Debit cards issued by the Turkish Red Crescent have eased the plight of Syrian refugees and the organisation is hoping that its debit card system will be expanded not only in Turkey, but to other parts of the world.

The head of Turkish Red Crescent Kerem Kinik and the regional director of the World Food Program Muhannad Hadi.
The head of Turkish Red Crescent Kerem Kinik and the regional director of the World Food Program Muhannad Hadi. (AA)

More than 1.3 million refugees in Turkey are benefiting from debit cards issued by the Turkish Red Crescent as part of the UN-backed Emergency Social Safety Net (ESSN) program.

Speaking to Anadolu Agency in an exclusive interview, Turkish Red Crescent head Kerem Kinik said Kizilay, the name by which the Turkish Red Crescent is known in Turkey, had been working to respond to humanitarian crises and alleviate human suffering for seven years, since the beginning of the Syrian civil war.

"The ESSN, which is the largest humanitarian multi-purpose cash program globally, is one of the projects we have carried out for the refugees in Turkey in partnership with World Food Program (WFP)," Kinik said late Wednesday.

Launched in late 2016 as part of the ESSN humanitarian assistance program, the Kizilay Card is a special debit card for refugees registered by Turkey's regional migration office directorate.

Under the program, each refugee is given 120 Turkish liras ($28) a month, and they can withdraw money from the atomated teller machines of state lender Halkbank.

Increasing assistance

According to Kinik, more than 1.3 million people and 223,000 households to date have benefitted from the Kizilay card, but the organisation hopes to increase that figure.

"Our initial target was to reach 1.3 million and we've already achieved it, now the new targeted number of beneficiaries is 1.5 million," Kinik said.

Kinik stated that the program is currently set to run to the end of January 2019, but talks are underway in Brussels to extend it for two more years.

"This is a success story. We are working to systematise this success story and make it widespread across the world," Kinik said.

According to UN figures, Turkey currently hosts the highest number of refugees in the world with 3.9 million people, including 3.5 million Syrians.

Syria has been locked in a devastating civil war since early 2011 when the regime cracked down heavily on demonstrators.

While 230,000 refugees live in camps located in southeastern Turkey, the majority live in cities and towns across the country.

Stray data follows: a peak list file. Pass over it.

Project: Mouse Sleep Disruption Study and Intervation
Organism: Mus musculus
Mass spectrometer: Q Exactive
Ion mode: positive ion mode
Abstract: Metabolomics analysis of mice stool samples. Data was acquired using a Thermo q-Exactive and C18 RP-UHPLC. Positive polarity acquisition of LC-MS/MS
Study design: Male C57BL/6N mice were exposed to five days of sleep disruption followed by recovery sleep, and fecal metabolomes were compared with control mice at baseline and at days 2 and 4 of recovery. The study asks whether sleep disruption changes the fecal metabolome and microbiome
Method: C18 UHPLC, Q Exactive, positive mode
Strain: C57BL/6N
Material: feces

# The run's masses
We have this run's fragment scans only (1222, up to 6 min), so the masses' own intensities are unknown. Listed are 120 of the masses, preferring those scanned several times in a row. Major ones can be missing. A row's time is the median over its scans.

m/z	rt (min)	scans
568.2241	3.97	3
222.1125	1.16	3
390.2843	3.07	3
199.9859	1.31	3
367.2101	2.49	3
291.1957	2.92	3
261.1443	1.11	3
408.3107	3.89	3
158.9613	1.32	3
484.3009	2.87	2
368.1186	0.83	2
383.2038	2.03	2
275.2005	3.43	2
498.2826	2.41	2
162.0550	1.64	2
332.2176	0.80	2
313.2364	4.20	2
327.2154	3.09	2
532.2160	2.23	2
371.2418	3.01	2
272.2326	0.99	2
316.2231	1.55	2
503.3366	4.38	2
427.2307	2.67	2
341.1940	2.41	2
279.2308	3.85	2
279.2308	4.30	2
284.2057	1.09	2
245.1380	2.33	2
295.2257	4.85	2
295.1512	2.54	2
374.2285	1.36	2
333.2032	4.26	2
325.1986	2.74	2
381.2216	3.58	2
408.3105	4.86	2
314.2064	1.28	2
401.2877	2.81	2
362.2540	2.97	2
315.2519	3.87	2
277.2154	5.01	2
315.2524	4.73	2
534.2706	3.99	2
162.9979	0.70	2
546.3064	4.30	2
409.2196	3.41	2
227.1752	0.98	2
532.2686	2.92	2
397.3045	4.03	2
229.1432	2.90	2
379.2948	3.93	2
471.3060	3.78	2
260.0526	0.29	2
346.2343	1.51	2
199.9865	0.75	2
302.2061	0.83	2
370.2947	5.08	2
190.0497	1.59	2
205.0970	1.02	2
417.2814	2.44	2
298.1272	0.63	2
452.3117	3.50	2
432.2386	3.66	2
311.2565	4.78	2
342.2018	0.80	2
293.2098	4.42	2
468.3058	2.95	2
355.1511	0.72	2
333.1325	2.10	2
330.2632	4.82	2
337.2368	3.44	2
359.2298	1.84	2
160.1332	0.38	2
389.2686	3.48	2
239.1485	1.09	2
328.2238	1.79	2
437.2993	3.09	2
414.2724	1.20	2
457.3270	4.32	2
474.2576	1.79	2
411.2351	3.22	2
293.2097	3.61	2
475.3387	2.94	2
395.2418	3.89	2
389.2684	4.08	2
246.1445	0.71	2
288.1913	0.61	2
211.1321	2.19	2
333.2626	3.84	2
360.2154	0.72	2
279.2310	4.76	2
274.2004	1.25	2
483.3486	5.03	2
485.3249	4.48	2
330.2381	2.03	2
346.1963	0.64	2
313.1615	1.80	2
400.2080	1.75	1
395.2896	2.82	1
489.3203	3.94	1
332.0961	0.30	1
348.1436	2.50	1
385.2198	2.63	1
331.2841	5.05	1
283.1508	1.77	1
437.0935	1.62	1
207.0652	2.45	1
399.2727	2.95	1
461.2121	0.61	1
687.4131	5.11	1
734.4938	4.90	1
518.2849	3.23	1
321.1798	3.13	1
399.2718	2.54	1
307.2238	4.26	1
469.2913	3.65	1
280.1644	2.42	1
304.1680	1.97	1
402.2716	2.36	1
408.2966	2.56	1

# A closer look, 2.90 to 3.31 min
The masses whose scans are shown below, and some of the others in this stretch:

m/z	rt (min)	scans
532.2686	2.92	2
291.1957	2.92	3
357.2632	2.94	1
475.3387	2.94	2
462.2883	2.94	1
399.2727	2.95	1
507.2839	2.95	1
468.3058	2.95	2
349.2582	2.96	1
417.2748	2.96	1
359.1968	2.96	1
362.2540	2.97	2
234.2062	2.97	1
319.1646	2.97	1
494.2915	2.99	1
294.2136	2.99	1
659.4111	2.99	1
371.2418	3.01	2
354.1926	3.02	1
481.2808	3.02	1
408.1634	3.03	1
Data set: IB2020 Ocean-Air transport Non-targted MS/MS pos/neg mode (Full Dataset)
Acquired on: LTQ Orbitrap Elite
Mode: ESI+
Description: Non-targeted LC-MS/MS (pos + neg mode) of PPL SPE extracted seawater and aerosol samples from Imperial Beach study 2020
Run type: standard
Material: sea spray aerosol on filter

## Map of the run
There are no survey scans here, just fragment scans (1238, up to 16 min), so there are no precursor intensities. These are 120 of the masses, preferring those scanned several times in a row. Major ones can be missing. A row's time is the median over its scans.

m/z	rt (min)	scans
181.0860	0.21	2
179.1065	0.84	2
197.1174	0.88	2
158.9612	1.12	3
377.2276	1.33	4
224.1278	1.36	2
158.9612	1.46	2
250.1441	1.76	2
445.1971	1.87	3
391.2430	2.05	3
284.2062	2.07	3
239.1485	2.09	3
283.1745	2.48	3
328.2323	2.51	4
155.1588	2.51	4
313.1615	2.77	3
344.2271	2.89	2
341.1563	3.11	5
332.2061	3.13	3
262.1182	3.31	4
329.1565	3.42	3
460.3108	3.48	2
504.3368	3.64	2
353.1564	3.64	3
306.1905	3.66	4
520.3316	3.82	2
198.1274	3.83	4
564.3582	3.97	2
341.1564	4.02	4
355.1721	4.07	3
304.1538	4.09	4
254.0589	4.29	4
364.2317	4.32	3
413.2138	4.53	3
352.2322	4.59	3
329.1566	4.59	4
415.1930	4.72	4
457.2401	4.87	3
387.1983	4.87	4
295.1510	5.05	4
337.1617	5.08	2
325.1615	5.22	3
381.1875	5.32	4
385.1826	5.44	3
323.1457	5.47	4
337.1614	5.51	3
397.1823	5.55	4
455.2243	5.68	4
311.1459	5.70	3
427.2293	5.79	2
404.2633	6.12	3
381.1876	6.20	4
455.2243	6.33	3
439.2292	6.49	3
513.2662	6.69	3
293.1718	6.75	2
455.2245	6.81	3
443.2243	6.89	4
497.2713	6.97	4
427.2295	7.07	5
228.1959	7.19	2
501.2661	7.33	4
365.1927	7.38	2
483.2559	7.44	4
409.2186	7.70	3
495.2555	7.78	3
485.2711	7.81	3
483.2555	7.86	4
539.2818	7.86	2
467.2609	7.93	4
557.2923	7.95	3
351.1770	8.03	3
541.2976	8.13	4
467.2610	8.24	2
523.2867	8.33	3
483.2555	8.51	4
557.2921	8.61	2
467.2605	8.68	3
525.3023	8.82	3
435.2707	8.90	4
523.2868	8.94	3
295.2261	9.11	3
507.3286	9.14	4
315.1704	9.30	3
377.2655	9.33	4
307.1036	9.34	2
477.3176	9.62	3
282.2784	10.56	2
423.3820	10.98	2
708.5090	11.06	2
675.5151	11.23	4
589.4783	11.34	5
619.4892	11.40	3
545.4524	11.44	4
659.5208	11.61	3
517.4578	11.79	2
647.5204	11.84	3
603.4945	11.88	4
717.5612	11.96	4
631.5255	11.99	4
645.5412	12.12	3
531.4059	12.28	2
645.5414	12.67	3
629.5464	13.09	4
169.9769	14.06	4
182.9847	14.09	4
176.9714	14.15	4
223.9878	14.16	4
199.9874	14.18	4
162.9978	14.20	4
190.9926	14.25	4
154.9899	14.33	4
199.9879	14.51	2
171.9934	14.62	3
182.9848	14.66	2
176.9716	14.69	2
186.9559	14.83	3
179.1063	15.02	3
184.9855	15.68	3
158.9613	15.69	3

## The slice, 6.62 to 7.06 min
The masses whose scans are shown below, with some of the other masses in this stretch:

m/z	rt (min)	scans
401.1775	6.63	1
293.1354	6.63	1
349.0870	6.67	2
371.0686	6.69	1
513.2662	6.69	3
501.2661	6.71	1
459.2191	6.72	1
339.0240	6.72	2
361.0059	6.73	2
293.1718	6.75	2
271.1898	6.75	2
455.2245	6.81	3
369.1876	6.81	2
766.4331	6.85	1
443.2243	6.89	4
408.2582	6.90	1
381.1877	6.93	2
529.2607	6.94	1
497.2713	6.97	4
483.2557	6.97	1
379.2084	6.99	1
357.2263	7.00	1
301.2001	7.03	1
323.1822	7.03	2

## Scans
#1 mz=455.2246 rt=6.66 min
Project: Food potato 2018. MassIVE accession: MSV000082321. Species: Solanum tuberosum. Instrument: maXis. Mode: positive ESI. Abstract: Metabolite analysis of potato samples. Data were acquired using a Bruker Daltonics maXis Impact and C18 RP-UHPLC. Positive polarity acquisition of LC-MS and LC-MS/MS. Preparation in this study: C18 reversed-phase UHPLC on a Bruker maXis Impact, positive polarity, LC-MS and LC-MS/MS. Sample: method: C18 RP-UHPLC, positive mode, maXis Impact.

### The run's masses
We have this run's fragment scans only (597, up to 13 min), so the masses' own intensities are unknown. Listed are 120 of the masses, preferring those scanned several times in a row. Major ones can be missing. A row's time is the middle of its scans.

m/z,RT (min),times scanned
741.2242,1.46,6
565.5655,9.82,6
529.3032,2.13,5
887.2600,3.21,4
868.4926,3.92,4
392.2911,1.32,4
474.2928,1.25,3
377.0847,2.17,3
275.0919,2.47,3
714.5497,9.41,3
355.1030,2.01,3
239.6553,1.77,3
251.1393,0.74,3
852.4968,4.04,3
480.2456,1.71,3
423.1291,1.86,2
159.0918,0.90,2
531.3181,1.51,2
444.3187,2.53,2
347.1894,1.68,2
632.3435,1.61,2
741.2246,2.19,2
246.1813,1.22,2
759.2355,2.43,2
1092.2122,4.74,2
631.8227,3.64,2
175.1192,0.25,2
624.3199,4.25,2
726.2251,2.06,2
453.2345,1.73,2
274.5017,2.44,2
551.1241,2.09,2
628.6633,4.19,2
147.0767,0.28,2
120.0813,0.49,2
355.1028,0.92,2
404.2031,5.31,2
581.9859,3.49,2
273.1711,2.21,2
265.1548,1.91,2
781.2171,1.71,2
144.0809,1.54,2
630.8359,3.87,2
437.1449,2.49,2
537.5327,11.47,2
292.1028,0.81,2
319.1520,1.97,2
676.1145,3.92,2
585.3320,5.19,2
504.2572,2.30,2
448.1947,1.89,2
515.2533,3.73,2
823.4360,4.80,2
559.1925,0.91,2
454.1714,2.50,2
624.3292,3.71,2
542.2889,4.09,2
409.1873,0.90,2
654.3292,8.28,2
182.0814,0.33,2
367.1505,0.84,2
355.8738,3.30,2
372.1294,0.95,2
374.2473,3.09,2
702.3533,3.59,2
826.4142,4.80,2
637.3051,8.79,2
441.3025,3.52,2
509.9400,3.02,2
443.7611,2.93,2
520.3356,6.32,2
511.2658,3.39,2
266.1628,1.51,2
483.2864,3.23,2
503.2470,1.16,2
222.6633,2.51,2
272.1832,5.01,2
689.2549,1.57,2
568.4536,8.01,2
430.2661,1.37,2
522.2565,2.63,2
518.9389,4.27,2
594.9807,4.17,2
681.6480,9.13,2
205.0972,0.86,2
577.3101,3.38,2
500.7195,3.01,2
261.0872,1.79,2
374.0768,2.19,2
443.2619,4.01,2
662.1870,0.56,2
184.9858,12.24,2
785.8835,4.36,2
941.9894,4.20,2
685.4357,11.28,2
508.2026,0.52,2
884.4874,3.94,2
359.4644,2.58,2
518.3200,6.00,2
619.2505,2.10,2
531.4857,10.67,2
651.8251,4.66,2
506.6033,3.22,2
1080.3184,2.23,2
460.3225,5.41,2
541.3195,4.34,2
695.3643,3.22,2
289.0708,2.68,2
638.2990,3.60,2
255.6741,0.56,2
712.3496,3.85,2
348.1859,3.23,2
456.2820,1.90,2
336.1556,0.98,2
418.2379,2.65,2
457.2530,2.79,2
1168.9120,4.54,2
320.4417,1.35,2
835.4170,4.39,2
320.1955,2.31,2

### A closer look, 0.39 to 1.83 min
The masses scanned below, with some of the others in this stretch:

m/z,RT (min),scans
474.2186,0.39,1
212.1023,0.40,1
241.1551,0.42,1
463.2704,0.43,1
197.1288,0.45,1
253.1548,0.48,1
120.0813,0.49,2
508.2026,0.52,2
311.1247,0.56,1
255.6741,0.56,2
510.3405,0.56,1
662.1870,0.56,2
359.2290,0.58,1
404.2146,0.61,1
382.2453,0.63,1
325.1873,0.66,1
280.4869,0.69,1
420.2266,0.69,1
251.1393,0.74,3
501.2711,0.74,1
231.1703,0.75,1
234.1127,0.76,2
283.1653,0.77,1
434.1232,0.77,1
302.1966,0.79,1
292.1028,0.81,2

Extremely proud

Muhannad Hadi, UN World Food Program regional director for the Middle East, North Africa, Central Asia, and East Europe, told Anadolu Agency that the program is extremely proud of the ESSN.

Hadi also hailed the WFP’s partnership with the Turkish Red Crescent and the Turkish government.

"Thanks to this strong relationship and partnership, now we have a very successful project in Turkey. We've reached our goals, but we’re actually going beyond them," he said.

According to WFP figures, in March 2018 the ESSN assisted over 1 million vulnerable refugees around Turkey. So far, more than 2 million refugees have submitted applications to the ESSN.

Since 2012, the WFP has injected $720 million into the Turkish economy through cash-based transfers, including $130 million in the first quarter of this year, the UN body says.

Improved living conditions

Hadi said the project improved the living conditions of Syrian refugees in Turkey.

"They are no longer in debt as they were before. Their food consumption is improving a lot. The children are going to school. They are no longer in poverty as they were before. This is why we’re proud," he said.

Hadi said the WFP had learned a lot from the Turkish Red Crescent partnership. "And that's why we’re trying to take those lessons learned from Turkey and will try to apply them in other places, not only in the region but in places around the world."

According to Hadi, the WFP hopes to continue expanding the project.

"If we can, that will be after discussion again with our partners the Turkish Red Crescent, to see how we can explore and expand assisting the Syrian refugees.

"No matter what you give a refugee, it’s not enough. They want to go back home," said Hadi. "But until the refugees go back home, Turkey will support them, that is something to be appreciated."

Source: AA